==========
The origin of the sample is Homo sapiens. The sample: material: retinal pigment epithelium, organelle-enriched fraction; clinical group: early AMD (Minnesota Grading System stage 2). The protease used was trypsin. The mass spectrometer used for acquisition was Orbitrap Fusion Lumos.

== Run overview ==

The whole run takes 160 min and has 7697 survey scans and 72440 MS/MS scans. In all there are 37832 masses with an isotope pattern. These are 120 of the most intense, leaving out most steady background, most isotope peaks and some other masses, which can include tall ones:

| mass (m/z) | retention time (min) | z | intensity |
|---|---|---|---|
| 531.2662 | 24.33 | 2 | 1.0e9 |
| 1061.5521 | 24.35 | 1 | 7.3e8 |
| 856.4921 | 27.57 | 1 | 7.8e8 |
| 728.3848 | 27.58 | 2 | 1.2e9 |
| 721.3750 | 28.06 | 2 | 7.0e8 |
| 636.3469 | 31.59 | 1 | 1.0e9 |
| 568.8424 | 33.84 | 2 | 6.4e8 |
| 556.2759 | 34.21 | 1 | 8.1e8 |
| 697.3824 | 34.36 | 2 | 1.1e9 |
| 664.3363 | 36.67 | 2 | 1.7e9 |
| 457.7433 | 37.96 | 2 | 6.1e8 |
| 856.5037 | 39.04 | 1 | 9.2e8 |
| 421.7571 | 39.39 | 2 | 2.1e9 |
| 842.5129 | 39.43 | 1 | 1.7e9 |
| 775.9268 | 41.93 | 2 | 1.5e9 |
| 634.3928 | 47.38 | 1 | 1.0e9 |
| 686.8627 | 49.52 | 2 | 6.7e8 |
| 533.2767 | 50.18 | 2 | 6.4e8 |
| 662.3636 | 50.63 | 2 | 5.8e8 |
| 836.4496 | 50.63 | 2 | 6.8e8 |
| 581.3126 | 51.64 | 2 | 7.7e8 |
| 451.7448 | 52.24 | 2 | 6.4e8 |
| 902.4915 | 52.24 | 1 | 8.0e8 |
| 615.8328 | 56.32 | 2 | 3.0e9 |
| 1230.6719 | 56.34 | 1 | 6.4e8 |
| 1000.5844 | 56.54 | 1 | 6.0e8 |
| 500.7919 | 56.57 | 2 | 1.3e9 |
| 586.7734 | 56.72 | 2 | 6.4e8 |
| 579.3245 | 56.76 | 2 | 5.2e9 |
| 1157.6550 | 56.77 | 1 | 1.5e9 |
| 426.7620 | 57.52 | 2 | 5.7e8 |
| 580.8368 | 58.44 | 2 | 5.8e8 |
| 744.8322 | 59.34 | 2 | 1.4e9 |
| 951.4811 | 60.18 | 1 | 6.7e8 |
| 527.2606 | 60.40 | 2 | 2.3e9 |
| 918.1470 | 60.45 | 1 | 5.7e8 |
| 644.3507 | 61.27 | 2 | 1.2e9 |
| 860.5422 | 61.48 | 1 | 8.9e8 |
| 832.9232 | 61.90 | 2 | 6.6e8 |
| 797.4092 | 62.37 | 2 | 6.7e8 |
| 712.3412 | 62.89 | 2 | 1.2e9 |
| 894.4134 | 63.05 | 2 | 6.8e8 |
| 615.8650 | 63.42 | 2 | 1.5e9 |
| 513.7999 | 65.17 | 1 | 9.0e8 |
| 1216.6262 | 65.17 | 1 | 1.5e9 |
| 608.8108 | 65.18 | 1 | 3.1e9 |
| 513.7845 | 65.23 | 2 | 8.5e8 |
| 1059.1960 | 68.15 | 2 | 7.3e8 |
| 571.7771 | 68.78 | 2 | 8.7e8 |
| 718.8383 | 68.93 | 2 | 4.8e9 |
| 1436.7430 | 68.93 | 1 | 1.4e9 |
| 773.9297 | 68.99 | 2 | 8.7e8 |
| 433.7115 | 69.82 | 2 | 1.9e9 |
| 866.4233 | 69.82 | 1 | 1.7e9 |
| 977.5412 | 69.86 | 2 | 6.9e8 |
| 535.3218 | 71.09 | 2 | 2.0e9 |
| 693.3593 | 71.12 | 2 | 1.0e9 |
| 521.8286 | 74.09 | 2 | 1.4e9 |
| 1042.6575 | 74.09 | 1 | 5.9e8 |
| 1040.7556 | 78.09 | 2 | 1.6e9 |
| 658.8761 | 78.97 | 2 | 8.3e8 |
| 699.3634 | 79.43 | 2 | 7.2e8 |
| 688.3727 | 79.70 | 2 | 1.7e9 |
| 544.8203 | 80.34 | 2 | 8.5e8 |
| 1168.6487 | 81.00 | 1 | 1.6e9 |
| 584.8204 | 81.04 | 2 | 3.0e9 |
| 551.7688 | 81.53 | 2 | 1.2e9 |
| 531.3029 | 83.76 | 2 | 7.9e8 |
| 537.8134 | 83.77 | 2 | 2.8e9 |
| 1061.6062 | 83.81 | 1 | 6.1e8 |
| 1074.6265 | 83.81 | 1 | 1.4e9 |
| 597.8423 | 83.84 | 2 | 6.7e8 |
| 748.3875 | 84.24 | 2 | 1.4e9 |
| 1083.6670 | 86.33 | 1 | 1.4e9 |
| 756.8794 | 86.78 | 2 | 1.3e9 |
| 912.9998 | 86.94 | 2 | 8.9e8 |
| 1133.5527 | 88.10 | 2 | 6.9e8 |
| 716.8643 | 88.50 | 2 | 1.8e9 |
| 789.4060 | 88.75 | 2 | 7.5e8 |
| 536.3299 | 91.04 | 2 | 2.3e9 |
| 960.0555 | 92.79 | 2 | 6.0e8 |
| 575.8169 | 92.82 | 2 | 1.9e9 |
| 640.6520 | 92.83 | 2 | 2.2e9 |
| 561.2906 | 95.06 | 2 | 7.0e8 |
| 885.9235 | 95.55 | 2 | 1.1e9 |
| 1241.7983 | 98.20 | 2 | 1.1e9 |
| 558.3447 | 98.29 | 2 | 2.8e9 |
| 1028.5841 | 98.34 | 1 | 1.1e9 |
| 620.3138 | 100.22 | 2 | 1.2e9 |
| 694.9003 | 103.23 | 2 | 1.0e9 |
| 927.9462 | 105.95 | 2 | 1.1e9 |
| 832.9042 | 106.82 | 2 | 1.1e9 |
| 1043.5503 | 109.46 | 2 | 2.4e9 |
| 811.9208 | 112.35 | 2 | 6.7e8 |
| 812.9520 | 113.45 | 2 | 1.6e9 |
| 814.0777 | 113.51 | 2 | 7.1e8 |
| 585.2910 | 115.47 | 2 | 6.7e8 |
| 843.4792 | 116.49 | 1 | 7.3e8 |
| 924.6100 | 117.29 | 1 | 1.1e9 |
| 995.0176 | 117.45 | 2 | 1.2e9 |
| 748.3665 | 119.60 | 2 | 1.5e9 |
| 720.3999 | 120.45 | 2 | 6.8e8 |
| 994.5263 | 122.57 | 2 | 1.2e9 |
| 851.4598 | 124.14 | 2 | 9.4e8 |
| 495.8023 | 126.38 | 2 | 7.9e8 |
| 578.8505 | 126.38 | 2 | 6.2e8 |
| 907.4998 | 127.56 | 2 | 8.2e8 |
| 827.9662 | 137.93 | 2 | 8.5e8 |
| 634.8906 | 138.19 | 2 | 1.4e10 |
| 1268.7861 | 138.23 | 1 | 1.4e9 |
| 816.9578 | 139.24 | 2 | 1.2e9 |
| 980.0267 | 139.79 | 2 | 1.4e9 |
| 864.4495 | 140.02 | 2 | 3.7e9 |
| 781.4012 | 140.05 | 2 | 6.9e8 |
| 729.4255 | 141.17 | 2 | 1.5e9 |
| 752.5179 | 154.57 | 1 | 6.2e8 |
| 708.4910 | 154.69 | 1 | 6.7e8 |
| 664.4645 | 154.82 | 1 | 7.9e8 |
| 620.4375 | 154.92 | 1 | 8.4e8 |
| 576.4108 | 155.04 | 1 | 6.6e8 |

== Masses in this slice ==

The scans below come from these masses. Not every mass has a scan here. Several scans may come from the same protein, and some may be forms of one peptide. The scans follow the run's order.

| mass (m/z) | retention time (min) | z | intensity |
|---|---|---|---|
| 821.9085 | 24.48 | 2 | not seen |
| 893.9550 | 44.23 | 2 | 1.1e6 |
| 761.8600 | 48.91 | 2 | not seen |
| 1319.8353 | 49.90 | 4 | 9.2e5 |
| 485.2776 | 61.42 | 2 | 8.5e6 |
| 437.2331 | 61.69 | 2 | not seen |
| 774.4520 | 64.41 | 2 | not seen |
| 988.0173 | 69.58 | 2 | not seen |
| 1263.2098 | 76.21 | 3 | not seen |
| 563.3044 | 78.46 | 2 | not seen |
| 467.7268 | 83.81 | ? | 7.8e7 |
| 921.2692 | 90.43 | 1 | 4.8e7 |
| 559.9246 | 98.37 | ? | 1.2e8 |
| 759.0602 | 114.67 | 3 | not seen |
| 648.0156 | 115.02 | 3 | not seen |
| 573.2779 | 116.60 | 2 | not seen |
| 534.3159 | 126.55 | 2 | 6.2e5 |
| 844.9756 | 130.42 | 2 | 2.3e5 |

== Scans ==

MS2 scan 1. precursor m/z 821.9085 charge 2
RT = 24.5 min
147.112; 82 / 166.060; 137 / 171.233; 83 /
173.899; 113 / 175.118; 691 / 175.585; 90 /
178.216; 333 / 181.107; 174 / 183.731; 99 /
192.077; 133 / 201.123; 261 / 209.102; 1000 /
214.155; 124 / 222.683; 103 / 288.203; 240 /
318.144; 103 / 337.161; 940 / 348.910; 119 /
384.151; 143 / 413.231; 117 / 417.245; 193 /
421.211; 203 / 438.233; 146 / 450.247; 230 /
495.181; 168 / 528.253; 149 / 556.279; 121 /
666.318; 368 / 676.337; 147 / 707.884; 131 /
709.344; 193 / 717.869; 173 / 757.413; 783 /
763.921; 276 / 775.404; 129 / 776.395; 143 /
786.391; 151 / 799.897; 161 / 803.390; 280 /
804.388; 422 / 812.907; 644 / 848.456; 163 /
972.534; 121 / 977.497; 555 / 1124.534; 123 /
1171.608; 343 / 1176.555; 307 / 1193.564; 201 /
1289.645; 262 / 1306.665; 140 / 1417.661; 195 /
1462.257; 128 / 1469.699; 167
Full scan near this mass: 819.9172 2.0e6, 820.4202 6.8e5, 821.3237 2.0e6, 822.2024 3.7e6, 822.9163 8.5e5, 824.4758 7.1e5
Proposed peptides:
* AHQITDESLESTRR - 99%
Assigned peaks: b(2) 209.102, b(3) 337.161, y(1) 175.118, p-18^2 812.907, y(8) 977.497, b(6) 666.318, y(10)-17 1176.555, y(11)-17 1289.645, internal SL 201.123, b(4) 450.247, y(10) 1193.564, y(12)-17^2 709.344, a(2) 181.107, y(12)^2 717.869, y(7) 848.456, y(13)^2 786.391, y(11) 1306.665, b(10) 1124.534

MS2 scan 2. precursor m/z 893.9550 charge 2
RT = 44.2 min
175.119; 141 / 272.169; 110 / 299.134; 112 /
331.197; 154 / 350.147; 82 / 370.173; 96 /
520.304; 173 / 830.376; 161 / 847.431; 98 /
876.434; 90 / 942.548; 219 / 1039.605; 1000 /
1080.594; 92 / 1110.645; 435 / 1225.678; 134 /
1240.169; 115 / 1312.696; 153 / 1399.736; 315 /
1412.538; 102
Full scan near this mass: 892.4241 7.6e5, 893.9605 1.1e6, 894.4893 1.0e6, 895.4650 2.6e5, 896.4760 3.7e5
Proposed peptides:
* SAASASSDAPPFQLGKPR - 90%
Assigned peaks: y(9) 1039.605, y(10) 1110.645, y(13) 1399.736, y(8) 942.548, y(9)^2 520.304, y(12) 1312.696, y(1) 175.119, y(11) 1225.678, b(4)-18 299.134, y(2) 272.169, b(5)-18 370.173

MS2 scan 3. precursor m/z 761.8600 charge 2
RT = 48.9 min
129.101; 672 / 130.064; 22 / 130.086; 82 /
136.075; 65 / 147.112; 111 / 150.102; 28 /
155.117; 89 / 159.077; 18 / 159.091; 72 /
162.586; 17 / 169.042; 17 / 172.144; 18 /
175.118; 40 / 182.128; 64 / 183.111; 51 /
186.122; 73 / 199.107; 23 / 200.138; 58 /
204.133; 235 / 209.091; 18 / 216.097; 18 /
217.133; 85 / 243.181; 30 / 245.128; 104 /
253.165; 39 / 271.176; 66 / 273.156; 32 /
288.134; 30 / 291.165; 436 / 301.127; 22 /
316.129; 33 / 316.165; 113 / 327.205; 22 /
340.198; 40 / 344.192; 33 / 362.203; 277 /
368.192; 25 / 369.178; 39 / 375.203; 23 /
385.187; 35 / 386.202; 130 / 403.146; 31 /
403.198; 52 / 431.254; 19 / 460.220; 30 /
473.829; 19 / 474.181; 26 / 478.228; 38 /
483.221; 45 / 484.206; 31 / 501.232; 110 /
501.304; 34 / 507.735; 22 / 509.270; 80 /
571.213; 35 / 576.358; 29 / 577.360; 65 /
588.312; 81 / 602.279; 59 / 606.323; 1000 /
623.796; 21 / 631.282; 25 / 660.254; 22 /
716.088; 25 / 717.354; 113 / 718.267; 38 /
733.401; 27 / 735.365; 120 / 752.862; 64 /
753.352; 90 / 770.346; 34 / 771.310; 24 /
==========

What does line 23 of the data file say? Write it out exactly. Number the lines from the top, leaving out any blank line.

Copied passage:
| 533.2767 | 50.18 | 2 | 6.4e8 |